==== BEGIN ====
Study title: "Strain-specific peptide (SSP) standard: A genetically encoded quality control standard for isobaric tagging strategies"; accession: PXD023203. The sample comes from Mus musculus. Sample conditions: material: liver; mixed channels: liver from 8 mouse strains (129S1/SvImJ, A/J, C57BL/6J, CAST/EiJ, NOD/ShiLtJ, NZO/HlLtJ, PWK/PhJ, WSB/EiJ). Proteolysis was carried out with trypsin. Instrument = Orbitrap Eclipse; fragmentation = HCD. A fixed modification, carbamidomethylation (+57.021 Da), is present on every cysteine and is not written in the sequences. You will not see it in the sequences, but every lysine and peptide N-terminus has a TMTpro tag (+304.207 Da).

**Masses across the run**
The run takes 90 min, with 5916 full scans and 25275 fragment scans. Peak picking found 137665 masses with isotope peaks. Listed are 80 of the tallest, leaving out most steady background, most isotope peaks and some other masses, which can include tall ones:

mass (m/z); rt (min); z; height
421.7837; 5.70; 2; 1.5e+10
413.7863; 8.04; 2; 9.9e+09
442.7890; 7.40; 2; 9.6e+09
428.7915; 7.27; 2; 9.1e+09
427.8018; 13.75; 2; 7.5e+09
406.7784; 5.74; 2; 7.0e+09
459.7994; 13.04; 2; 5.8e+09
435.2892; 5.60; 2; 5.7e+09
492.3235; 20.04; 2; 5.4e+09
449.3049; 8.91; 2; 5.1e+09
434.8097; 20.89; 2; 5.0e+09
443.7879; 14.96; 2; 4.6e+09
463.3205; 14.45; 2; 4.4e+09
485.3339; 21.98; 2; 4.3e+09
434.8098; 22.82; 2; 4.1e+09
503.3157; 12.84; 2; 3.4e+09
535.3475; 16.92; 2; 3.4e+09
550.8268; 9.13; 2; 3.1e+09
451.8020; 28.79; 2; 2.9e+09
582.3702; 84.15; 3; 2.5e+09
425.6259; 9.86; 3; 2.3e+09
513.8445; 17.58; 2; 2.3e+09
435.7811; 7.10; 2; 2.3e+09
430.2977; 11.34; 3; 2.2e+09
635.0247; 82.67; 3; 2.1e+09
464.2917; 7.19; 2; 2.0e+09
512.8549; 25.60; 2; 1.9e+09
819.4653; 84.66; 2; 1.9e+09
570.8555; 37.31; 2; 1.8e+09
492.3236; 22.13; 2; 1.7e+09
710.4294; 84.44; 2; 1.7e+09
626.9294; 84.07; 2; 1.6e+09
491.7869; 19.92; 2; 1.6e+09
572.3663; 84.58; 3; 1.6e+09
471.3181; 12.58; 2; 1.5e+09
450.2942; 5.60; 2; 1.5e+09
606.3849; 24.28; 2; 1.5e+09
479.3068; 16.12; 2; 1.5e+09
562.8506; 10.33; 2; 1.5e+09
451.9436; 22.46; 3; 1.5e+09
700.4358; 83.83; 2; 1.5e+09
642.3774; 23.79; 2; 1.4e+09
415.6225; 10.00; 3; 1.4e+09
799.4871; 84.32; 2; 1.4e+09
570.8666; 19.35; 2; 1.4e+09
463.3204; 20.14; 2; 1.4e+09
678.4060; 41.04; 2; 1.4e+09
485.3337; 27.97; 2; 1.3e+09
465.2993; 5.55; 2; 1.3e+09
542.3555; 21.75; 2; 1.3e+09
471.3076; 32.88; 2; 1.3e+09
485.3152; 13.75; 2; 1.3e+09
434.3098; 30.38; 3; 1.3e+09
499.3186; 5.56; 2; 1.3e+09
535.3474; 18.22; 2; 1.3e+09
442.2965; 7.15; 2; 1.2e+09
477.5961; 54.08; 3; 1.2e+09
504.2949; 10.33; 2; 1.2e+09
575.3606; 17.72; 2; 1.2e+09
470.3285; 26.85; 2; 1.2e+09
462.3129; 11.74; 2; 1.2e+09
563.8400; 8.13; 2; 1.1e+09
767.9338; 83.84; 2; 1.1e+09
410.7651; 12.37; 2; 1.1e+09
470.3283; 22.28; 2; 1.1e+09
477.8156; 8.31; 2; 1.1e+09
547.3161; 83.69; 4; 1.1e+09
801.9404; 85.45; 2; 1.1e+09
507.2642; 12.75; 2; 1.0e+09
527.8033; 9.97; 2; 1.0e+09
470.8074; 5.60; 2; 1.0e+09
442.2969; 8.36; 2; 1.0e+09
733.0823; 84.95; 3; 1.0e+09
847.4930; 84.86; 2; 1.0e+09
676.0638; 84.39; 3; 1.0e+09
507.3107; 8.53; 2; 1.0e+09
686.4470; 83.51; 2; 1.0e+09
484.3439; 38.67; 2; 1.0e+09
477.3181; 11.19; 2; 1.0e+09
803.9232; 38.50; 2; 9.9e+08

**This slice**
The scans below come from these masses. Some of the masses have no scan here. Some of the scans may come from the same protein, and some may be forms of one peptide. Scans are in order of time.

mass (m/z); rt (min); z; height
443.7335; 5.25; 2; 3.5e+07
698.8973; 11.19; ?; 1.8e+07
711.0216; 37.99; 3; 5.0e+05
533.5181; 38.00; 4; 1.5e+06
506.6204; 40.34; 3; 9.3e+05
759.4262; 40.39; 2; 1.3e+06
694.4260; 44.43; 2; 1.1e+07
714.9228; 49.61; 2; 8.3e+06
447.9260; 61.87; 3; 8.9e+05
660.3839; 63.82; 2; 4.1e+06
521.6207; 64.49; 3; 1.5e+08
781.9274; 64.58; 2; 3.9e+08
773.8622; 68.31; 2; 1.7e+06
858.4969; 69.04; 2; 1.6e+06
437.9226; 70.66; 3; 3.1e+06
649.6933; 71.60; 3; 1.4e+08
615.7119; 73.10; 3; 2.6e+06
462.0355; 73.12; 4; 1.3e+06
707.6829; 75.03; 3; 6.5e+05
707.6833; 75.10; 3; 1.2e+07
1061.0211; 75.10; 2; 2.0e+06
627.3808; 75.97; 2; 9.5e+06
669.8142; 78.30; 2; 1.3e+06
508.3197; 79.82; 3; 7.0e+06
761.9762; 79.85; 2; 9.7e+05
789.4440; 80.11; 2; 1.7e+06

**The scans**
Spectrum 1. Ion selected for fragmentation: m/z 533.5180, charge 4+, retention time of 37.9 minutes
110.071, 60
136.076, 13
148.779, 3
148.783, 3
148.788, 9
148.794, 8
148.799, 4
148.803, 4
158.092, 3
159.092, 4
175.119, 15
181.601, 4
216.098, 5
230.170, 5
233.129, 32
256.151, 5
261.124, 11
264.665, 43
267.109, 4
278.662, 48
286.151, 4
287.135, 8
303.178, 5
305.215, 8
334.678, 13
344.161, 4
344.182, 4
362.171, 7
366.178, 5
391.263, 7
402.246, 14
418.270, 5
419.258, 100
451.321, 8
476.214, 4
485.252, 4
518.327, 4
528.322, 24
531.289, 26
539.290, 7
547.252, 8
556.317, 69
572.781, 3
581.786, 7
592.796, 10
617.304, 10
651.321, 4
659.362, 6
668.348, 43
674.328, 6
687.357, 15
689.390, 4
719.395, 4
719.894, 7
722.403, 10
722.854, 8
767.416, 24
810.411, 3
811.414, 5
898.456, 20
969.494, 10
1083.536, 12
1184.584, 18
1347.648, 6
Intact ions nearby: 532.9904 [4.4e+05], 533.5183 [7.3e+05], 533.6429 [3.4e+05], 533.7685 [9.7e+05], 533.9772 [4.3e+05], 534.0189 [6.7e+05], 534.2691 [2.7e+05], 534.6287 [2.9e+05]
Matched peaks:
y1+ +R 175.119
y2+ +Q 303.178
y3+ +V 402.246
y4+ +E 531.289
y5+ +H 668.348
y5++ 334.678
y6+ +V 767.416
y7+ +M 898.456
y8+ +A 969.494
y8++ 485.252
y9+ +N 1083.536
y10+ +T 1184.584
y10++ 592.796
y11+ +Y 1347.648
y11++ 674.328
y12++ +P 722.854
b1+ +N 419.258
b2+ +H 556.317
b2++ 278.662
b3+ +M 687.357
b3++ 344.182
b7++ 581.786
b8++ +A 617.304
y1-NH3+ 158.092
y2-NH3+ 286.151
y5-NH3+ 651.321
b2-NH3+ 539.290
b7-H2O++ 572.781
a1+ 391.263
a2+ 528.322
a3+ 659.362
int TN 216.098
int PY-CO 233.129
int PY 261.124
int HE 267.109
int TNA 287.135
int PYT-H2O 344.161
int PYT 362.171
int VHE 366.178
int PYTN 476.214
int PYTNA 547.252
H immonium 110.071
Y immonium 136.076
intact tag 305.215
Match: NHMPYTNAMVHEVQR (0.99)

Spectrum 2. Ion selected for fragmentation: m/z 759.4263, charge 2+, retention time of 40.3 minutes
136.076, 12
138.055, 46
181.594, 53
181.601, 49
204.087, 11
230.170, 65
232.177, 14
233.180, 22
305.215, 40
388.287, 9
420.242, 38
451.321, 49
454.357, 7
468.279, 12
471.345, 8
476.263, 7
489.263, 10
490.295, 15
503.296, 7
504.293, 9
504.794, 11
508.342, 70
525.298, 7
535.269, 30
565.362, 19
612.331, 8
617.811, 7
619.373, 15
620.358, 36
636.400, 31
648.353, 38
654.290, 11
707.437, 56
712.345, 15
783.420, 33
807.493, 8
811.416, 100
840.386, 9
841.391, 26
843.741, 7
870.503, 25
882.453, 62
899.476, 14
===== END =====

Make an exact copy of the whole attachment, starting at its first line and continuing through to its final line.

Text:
Study title: "Strain-specific peptide (SSP) standard: A genetically encoded quality control standard for isobaric tagging strategies"; accession: PXD023203. The sample comes from Mus musculus. Sample conditions: material: liver; mixed channels: liver from 8 mouse strains (129S1/SvImJ, A/J, C57BL/6J, CAST/EiJ, NOD/ShiLtJ, NZO/HlLtJ, PWK/PhJ, WSB/EiJ). Proteolysis was carried out with trypsin. Instrument = Orbitrap Eclipse; fragmentation = HCD. A fixed modification, carbamidomethylation (+57.021 Da), is present on every cysteine and is not written in the sequences. You will not see it in the sequences, but every lysine and peptide N-terminus has a TMTpro tag (+304.207 Da).

**Masses across the run**
The run takes 90 min, with 5916 full scans and 25275 fragment scans. Peak picking found 137665 masses with isotope peaks. Listed are 80 of the tallest, leaving out most steady background, most isotope peaks and some other masses, which can include tall ones:

mass (m/z); rt (min); z; height
421.7837; 5.70; 2; 1.5e+10
413.7863; 8.04; 2; 9.9e+09
442.7890; 7.40; 2; 9.6e+09
428.7915; 7.27; 2; 9.1e+09
427.8018; 13.75; 2; 7.5e+09
406.7784; 5.74; 2; 7.0e+09
459.7994; 13.04; 2; 5.8e+09
435.2892; 5.60; 2; 5.7e+09
492.3235; 20.04; 2; 5.4e+09
449.3049; 8.91; 2; 5.1e+09
434.8097; 20.89; 2; 5.0e+09
443.7879; 14.96; 2; 4.6e+09
463.3205; 14.45; 2; 4.4e+09
485.3339; 21.98; 2; 4.3e+09
434.8098; 22.82; 2; 4.1e+09
503.3157; 12.84; 2; 3.4e+09
535.3475; 16.92; 2; 3.4e+09
550.8268; 9.13; 2; 3.1e+09
451.8020; 28.79; 2; 2.9e+09
582.3702; 84.15; 3; 2.5e+09
425.6259; 9.86; 3; 2.3e+09
513.8445; 17.58; 2; 2.3e+09
435.7811; 7.10; 2; 2.3e+09
430.2977; 11.34; 3; 2.2e+09
635.0247; 82.67; 3; 2.1e+09
464.2917; 7.19; 2; 2.0e+09
512.8549; 25.60; 2; 1.9e+09
819.4653; 84.66; 2; 1.9e+09
570.8555; 37.31; 2; 1.8e+09
492.3236; 22.13; 2; 1.7e+09
710.4294; 84.44; 2; 1.7e+09
626.9294; 84.07; 2; 1.6e+09
491.7869; 19.92; 2; 1.6e+09
572.3663; 84.58; 3; 1.6e+09
471.3181; 12.58; 2; 1.5e+09
450.2942; 5.60; 2; 1.5e+09
606.3849; 24.28; 2; 1.5e+09
479.3068; 16.12; 2; 1.5e+09
562.8506; 10.33; 2; 1.5e+09
451.9436; 22.46; 3; 1.5e+09
700.4358; 83.83; 2; 1.5e+09
642.3774; 23.79; 2; 1.4e+09
415.6225; 10.00; 3; 1.4e+09
799.4871; 84.32; 2; 1.4e+09
570.8666; 19.35; 2; 1.4e+09
463.3204; 20.14; 2; 1.4e+09
678.4060; 41.04; 2; 1.4e+09
485.3337; 27.97; 2; 1.3e+09
465.2993; 5.55; 2; 1.3e+09
542.3555; 21.75; 2; 1.3e+09
471.3076; 32.88; 2; 1.3e+09
485.3152; 13.75; 2; 1.3e+09
434.3098; 30.38; 3; 1.3e+09
499.3186; 5.56; 2; 1.3e+09
535.3474; 18.22; 2; 1.3e+09
442.2965; 7.15; 2; 1.2e+09
477.5961; 54.08; 3; 1.2e+09
504.2949; 10.33; 2; 1.2e+09
575.3606; 17.72; 2; 1.2e+09
470.3285; 26.85; 2; 1.2e+09
462.3129; 11.74; 2; 1.2e+09
563.8400; 8.13; 2; 1.1e+09
767.9338; 83.84; 2; 1.1e+09
410.7651; 12.37; 2; 1.1e+09
470.3283; 22.28; 2; 1.1e+09
477.8156; 8.31; 2; 1.1e+09
547.3161; 83.69; 4; 1.1e+09
801.9404; 85.45; 2; 1.1e+09
507.2642; 12.75; 2; 1.0e+09
527.8033; 9.97; 2; 1.0e+09
470.8074; 5.60; 2; 1.0e+09
442.2969; 8.36; 2; 1.0e+09
733.0823; 84.95; 3; 1.0e+09
847.4930; 84.86; 2; 1.0e+09
676.0638; 84.39; 3; 1.0e+09
507.3107; 8.53; 2; 1.0e+09
686.4470; 83.51; 2; 1.0e+09
484.3439; 38.67; 2; 1.0e+09
477.3181; 11.19; 2; 1.0e+09
803.9232; 38.50; 2; 9.9e+08

**This slice**
The scans below come from these masses. Some of the masses have no scan here. Some of the scans may come from the same protein, and some may be forms of one peptide. Scans are in order of time.

mass (m/z); rt (min); z; height
443.7335; 5.25; 2; 3.5e+07
698.8973; 11.19; ?; 1.8e+07
711.0216; 37.99; 3; 5.0e+05
533.5181; 38.00; 4; 1.5e+06
506.6204; 40.34; 3; 9.3e+05
759.4262; 40.39; 2; 1.3e+06
694.4260; 44.43; 2; 1.1e+07
714.9228; 49.61; 2; 8.3e+06
447.9260; 61.87; 3; 8.9e+05
660.3839; 63.82; 2; 4.1e+06
521.6207; 64.49; 3; 1.5e+08
781.9274; 64.58; 2; 3.9e+08
773.8622; 68.31; 2; 1.7e+06
858.4969; 69.04; 2; 1.6e+06
437.9226; 70.66; 3; 3.1e+06
649.6933; 71.60; 3; 1.4e+08
615.7119; 73.10; 3; 2.6e+06
462.0355; 73.12; 4; 1.3e+06
707.6829; 75.03; 3; 6.5e+05
707.6833; 75.10; 3; 1.2e+07
1061.0211; 75.10; 2; 2.0e+06
627.3808; 75.97; 2; 9.5e+06
669.8142; 78.30; 2; 1.3e+06
508.3197; 79.82; 3; 7.0e+06
761.9762; 79.85; 2; 9.7e+05
789.4440; 80.11; 2; 1.7e+06

**The scans**
Spectrum 1. Ion selected for fragmentation: m/z 533.5180, charge 4+, retention time of 37.9 minutes
110.071, 60
136.076, 13
148.779, 3
148.783, 3
148.788, 9
148.794, 8
148.799, 4
148.803, 4
158.092, 3
159.092, 4
175.119, 15
181.601, 4
216.098, 5
230.170, 5
233.129, 32
256.151, 5
261.124, 11
264.665, 43
267.109, 4
278.662, 48
286.151, 4
287.135, 8
303.178, 5
305.215, 8
334.678, 13
344.161, 4
344.182, 4
362.171, 7
366.178, 5
391.263, 7
402.246, 14
418.270, 5
419.258, 100
451.321, 8
476.214, 4
485.252, 4
518.327, 4
528.322, 24
531.289, 26
539.290, 7
547.252, 8
556.317, 69
572.781, 3
581.786, 7
592.796, 10
617.304, 10
651.321, 4
659.362, 6
668.348, 43
674.328, 6
687.357, 15
689.390, 4
719.395, 4
719.894, 7
722.403, 10
722.854, 8
767.416, 24
810.411, 3
811.414, 5
898.456, 20
969.494, 10
1083.536, 12
1184.584, 18
1347.648, 6
Intact ions nearby: 532.9904 [4.4e+05], 533.5183 [7.3e+05], 533.6429 [3.4e+05], 533.7685 [9.7e+05], 533.9772 [4.3e+05], 534.0189 [6.7e+05], 534.2691 [2.7e+05], 534.6287 [2.9e+05]
Matched peaks:
y1+ +R 175.119
y2+ +Q 303.178
y3+ +V 402.246
y4+ +E 531.289
y5+ +H 668.348
y5++ 334.678
y6+ +V 767.416
y7+ +M 898.456
y8+ +A 969.494
y8++ 485.252
y9+ +N 1083.536
y10+ +T 1184.584
y10++ 592.796
y11+ +Y 1347.648
y11++ 674.328
y12++ +P 722.854
b1+ +N 419.258
b2+ +H 556.317
b2++ 278.662
b3+ +M 687.357
b3++ 344.182
b7++ 581.786
b8++ +A 617.304
y1-NH3+ 158.092
y2-NH3+ 286.151
y5-NH3+ 651.321
b2-NH3+ 539.290
b7-H2O++ 572.781
a1+ 391.263
a2+ 528.322
a3+ 659.362
int TN 216.098
int PY-CO 233.129
int PY 261.124
int HE 267.109
int TNA 287.135
int PYT-H2O 344.161
int PYT 362.171
int VHE 366.178
int PYTN 476.214
int PYTNA 547.252
H immonium 110.071
Y immonium 136.076
intact tag 305.215
Match: NHMPYTNAMVHEVQR (0.99)

Spectrum 2. Ion selected for fragmentation: m/z 759.4263, charge 2+, retention time of 40.3 minutes
136.076, 12
138.055, 46
181.594, 53
181.601, 49
204.087, 11
230.170, 65
232.177, 14
233.180, 22
305.215, 40
388.287, 9
420.242, 38
451.321, 49
454.357, 7
468.279, 12
471.345, 8
476.263, 7
489.263, 10
490.295, 15
503.296, 7
504.293, 9
504.794, 11
508.342, 70
525.298, 7
535.269, 30
565.362, 19
612.331, 8
617.811, 7
619.373, 15
620.358, 36
636.400, 31
648.353, 38
654.290, 11
707.437, 56
712.345, 15
783.420, 33
807.493, 8
811.416, 100
840.386, 9
841.391, 26
843.741, 7
870.503, 25
882.453, 62
899.476, 14